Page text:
ranch homes and watch and listen for Flickers, Black Phoebe,
White-breasted Nuthatch, and Purple Finch year round; and
Western Kingbird and Lazuli Bunting in summer.
Red-breasted Sapsuckers are possible, and one year we had wintering
Lewis' Woodpeckers here, although that species is highly erratic.
Raptors are easy to spot along here; look for Red-tailed and
Red-shouldered Hawks, as well as the occasional White-tailed Kite
and Prairie Falcon. Beware of listing raptors by ear around
here, as the orchard owners have begun to utilize hawk and falcon recordings
to discourage pesky starlings!
View from the Volcan Mountain Trail
Continue on Farmers Road, stopping
periodically to check the small farm ponds for coots, ducks
(especially in winter) and Pied-billed Grebes. Just before the
end of the road you'll see a staging area for the newly opened Santa Ysabel
Open Space Preserve.
Santa Ysabel Open Space Preserve
This is a nice alternative to the Volcan Mountain
Trail if the latter is too strenuous for you. The staging area is only
open on weekends at present, but there's a small pulloff on the right just
past the cattle guard where you can squeeze your car during the week.
I've only gone about a half mile in, but the whole trail (which empties out
onto Highway 79 near Santa Ysabel Mission) is between six and seven miles
and evidently climbs some pretty good hills. This first section goes
through gorgeous oak savannah habitat, and while it's so new that I've only
hiked it twice, it was very good for Lawrence's Goldfinch, Lazuli
Buntings, Western Kingbirds and Bluebirds, and Lark Sparrows.
One year during the Atlas project I had a singing Grasshopper Sparrow
near the Cedar Glen Camp turnoff, so listen for them if you visit this area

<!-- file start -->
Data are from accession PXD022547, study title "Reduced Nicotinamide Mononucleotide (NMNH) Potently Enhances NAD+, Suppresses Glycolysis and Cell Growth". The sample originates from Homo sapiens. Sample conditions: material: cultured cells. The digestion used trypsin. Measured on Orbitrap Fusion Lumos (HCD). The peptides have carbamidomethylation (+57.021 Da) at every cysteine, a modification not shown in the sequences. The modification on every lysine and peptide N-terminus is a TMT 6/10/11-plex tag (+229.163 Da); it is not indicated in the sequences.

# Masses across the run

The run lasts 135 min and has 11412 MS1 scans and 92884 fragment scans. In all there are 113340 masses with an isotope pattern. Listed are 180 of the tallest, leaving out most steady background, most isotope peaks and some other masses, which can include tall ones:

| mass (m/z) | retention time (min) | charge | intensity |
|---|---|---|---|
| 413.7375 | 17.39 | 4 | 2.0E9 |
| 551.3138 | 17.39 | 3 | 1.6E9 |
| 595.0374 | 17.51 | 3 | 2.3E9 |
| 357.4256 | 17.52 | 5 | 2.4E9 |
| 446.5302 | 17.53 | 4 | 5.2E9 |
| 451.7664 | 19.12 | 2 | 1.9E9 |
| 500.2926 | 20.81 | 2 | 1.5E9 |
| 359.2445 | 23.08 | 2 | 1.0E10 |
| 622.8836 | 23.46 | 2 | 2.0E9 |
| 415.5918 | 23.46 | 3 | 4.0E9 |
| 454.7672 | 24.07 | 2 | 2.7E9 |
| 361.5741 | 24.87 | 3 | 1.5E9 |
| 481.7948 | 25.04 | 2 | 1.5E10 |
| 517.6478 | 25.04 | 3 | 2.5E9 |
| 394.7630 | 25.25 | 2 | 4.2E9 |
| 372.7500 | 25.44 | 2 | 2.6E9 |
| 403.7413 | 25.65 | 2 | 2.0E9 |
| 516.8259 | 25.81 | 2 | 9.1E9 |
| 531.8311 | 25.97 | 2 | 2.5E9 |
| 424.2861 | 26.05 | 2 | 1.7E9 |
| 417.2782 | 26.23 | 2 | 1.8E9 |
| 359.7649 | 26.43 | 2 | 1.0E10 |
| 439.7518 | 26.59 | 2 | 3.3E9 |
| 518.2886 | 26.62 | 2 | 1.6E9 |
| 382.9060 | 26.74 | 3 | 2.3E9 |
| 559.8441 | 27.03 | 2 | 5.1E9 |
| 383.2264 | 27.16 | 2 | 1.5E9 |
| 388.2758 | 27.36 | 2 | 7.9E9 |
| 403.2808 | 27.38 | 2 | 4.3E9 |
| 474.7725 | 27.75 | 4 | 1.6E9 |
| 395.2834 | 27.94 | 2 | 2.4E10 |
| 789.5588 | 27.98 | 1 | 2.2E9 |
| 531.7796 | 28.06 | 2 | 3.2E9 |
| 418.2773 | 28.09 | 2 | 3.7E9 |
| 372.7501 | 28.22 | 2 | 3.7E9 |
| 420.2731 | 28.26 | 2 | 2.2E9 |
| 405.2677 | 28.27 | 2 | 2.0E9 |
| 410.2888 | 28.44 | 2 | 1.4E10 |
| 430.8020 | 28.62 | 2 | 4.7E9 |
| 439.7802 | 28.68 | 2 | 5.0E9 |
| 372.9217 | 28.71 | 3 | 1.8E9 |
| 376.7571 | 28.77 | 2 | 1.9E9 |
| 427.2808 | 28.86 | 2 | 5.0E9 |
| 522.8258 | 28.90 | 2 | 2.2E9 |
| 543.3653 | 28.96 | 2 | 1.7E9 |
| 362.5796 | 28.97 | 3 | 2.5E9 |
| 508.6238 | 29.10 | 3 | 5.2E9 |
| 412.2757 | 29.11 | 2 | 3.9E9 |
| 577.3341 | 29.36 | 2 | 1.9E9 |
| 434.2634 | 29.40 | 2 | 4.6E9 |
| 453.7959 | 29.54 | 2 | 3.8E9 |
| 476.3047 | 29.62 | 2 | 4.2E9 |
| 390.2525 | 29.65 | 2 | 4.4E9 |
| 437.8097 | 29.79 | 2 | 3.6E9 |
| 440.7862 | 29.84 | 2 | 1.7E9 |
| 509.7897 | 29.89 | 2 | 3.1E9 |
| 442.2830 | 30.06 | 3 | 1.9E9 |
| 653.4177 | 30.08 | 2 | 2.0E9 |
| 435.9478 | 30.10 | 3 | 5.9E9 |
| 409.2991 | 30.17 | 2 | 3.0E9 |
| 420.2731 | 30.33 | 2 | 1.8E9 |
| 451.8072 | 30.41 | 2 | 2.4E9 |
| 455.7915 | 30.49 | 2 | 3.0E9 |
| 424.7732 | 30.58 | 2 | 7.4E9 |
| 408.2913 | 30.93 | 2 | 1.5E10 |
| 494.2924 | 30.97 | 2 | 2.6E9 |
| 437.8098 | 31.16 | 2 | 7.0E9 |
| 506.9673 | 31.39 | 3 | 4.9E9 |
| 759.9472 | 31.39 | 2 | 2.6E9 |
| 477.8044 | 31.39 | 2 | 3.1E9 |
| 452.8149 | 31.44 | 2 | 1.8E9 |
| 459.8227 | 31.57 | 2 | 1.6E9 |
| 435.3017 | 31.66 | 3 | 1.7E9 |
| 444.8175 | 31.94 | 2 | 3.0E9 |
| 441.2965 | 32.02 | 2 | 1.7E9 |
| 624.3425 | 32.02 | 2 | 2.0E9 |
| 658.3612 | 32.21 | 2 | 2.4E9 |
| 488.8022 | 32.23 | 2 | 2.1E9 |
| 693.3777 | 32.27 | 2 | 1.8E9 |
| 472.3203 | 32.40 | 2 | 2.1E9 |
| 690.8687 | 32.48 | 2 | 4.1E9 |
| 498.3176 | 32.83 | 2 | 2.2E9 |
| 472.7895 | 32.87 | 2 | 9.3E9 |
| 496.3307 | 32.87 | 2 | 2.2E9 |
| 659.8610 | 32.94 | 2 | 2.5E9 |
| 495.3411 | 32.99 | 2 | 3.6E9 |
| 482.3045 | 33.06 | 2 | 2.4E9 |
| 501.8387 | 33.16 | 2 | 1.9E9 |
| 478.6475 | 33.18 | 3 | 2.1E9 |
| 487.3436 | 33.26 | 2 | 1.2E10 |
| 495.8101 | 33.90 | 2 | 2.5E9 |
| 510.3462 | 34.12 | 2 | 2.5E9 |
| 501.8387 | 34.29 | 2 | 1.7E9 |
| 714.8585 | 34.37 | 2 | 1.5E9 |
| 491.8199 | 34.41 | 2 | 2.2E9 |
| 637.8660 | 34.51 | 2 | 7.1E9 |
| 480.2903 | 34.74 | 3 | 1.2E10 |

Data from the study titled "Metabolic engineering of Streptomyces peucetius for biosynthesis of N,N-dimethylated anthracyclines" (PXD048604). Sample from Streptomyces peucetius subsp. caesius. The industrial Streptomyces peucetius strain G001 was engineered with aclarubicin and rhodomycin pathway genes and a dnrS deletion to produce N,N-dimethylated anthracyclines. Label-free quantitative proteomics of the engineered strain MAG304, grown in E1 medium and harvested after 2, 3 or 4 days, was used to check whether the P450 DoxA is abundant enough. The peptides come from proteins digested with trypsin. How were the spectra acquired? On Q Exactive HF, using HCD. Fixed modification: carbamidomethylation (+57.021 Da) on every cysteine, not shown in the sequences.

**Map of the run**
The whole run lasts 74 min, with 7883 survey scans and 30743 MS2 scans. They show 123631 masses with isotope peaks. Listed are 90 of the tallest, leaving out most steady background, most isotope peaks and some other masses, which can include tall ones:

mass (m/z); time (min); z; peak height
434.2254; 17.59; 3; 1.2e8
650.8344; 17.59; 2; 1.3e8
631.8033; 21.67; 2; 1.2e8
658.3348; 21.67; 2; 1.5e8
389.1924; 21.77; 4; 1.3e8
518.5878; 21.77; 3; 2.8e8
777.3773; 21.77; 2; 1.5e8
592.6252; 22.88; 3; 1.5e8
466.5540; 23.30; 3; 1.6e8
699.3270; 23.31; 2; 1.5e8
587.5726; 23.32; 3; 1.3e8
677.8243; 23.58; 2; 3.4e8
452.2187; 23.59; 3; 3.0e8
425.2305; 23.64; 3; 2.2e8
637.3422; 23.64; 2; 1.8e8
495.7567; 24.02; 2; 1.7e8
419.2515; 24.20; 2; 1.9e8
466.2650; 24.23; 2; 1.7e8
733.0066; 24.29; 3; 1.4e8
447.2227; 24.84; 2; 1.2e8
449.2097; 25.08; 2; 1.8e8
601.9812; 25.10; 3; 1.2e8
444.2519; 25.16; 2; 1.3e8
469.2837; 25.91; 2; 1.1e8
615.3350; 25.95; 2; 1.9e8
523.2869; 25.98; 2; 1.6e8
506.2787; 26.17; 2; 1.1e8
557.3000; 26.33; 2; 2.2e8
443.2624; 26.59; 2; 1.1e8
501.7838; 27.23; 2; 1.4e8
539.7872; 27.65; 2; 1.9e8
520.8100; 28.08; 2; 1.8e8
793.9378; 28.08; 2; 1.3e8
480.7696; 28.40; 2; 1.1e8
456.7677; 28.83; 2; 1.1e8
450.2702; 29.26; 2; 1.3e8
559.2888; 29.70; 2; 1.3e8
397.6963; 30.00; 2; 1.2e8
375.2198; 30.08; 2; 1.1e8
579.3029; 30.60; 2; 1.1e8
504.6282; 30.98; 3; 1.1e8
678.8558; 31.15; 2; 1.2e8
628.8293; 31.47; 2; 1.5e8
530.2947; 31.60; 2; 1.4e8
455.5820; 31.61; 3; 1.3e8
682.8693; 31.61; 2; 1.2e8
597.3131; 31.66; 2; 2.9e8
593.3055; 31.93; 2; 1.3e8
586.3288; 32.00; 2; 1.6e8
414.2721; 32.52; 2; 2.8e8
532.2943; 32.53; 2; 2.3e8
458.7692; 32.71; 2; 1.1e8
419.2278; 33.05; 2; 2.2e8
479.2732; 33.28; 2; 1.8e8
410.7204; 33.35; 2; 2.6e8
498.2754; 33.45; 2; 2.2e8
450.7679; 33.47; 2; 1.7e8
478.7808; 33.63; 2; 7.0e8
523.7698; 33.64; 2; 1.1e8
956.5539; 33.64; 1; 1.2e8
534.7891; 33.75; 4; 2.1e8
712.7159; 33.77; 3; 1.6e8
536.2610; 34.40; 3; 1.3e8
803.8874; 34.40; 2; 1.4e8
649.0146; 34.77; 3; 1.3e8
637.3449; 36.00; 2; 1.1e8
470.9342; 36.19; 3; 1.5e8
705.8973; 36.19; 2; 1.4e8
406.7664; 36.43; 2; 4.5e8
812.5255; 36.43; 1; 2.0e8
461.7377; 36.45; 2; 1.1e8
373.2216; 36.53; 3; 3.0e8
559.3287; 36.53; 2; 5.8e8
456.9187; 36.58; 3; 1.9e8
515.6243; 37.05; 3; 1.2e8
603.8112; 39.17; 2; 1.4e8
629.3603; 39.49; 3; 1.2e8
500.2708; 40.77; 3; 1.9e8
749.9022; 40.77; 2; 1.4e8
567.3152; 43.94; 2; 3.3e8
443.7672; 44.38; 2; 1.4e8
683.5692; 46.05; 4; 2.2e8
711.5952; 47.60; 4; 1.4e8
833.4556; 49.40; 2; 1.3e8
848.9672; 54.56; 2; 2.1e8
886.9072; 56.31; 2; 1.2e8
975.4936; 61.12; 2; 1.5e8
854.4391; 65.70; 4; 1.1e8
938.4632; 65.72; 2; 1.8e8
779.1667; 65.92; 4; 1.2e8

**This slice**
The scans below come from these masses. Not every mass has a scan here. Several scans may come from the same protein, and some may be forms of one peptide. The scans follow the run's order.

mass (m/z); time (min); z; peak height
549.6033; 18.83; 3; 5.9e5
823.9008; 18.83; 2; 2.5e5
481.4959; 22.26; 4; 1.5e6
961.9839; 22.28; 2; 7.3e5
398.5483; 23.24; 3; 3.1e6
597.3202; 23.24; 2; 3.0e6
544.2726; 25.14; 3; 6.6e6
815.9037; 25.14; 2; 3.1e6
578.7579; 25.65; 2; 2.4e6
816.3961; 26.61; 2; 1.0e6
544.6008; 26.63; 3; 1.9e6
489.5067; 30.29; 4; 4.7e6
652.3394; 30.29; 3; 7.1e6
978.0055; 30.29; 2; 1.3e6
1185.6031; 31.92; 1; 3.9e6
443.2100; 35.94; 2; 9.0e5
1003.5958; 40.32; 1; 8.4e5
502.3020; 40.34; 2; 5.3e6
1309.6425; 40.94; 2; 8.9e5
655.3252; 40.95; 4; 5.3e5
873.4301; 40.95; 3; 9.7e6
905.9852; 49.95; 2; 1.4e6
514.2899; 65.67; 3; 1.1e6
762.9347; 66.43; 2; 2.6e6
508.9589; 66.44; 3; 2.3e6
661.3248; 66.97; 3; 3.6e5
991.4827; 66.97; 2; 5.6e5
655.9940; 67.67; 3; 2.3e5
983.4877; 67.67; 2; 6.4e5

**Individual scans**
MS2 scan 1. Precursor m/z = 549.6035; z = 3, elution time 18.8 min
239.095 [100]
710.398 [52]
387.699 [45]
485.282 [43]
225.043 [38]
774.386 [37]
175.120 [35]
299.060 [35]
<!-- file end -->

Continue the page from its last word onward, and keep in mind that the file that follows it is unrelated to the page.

in spring and early summer. Undoubtedly this will be a great place for
wintering sparrows (especially Savannah; look for them along
the road as well). The oak riparian area at the creek crossing
probably has great potential at other times of the year (and earlier in the
Scenes along the new Santa Ysabel OSP Trail
The little pond at the end of the road tends to be a good
spot for Ring-necked Duck and Belted Kingfisher in winter,
with oddities such as Hooded Merganser, Virginia Rail, Great Blue Heron,
and even Osprey showing up! Wetland songbirds such as Common
Yellowthroat, Red-winged Blackbird, and on rare occasion Willow
Flycatcher can be found in these spots as well. A real rarity in
the riparian areas one year was a Downy Woodpecker; Blue Grosbeak is
more expected (in summer).
Pond at the end of the road
Retrace your way back to Wynola and turn
right, birding as you can. You'll pass through more "pine savannah"
habitat; Brewer's Blackbirds hang around the buildings along here,
and check the farm pond on the left for ducks (American Wigeon tend
to like this one in the winter). The route ends at the intersection
with highway 78, where you can turn right to return to San Diego (and I've
heard that the pizza place on the corner is a yummy place for lunch!).
"Pine savannah" habitat; many of the trees
here have died from the pine beetle.
●=small numbers █ = large numbers (10+)
Please keep in mind that these lists are NOT
comprehensive, and that some months may have had poor overall coverage.
Species in red are vagrant,
out-of-place, or irruptive species and should not be expected.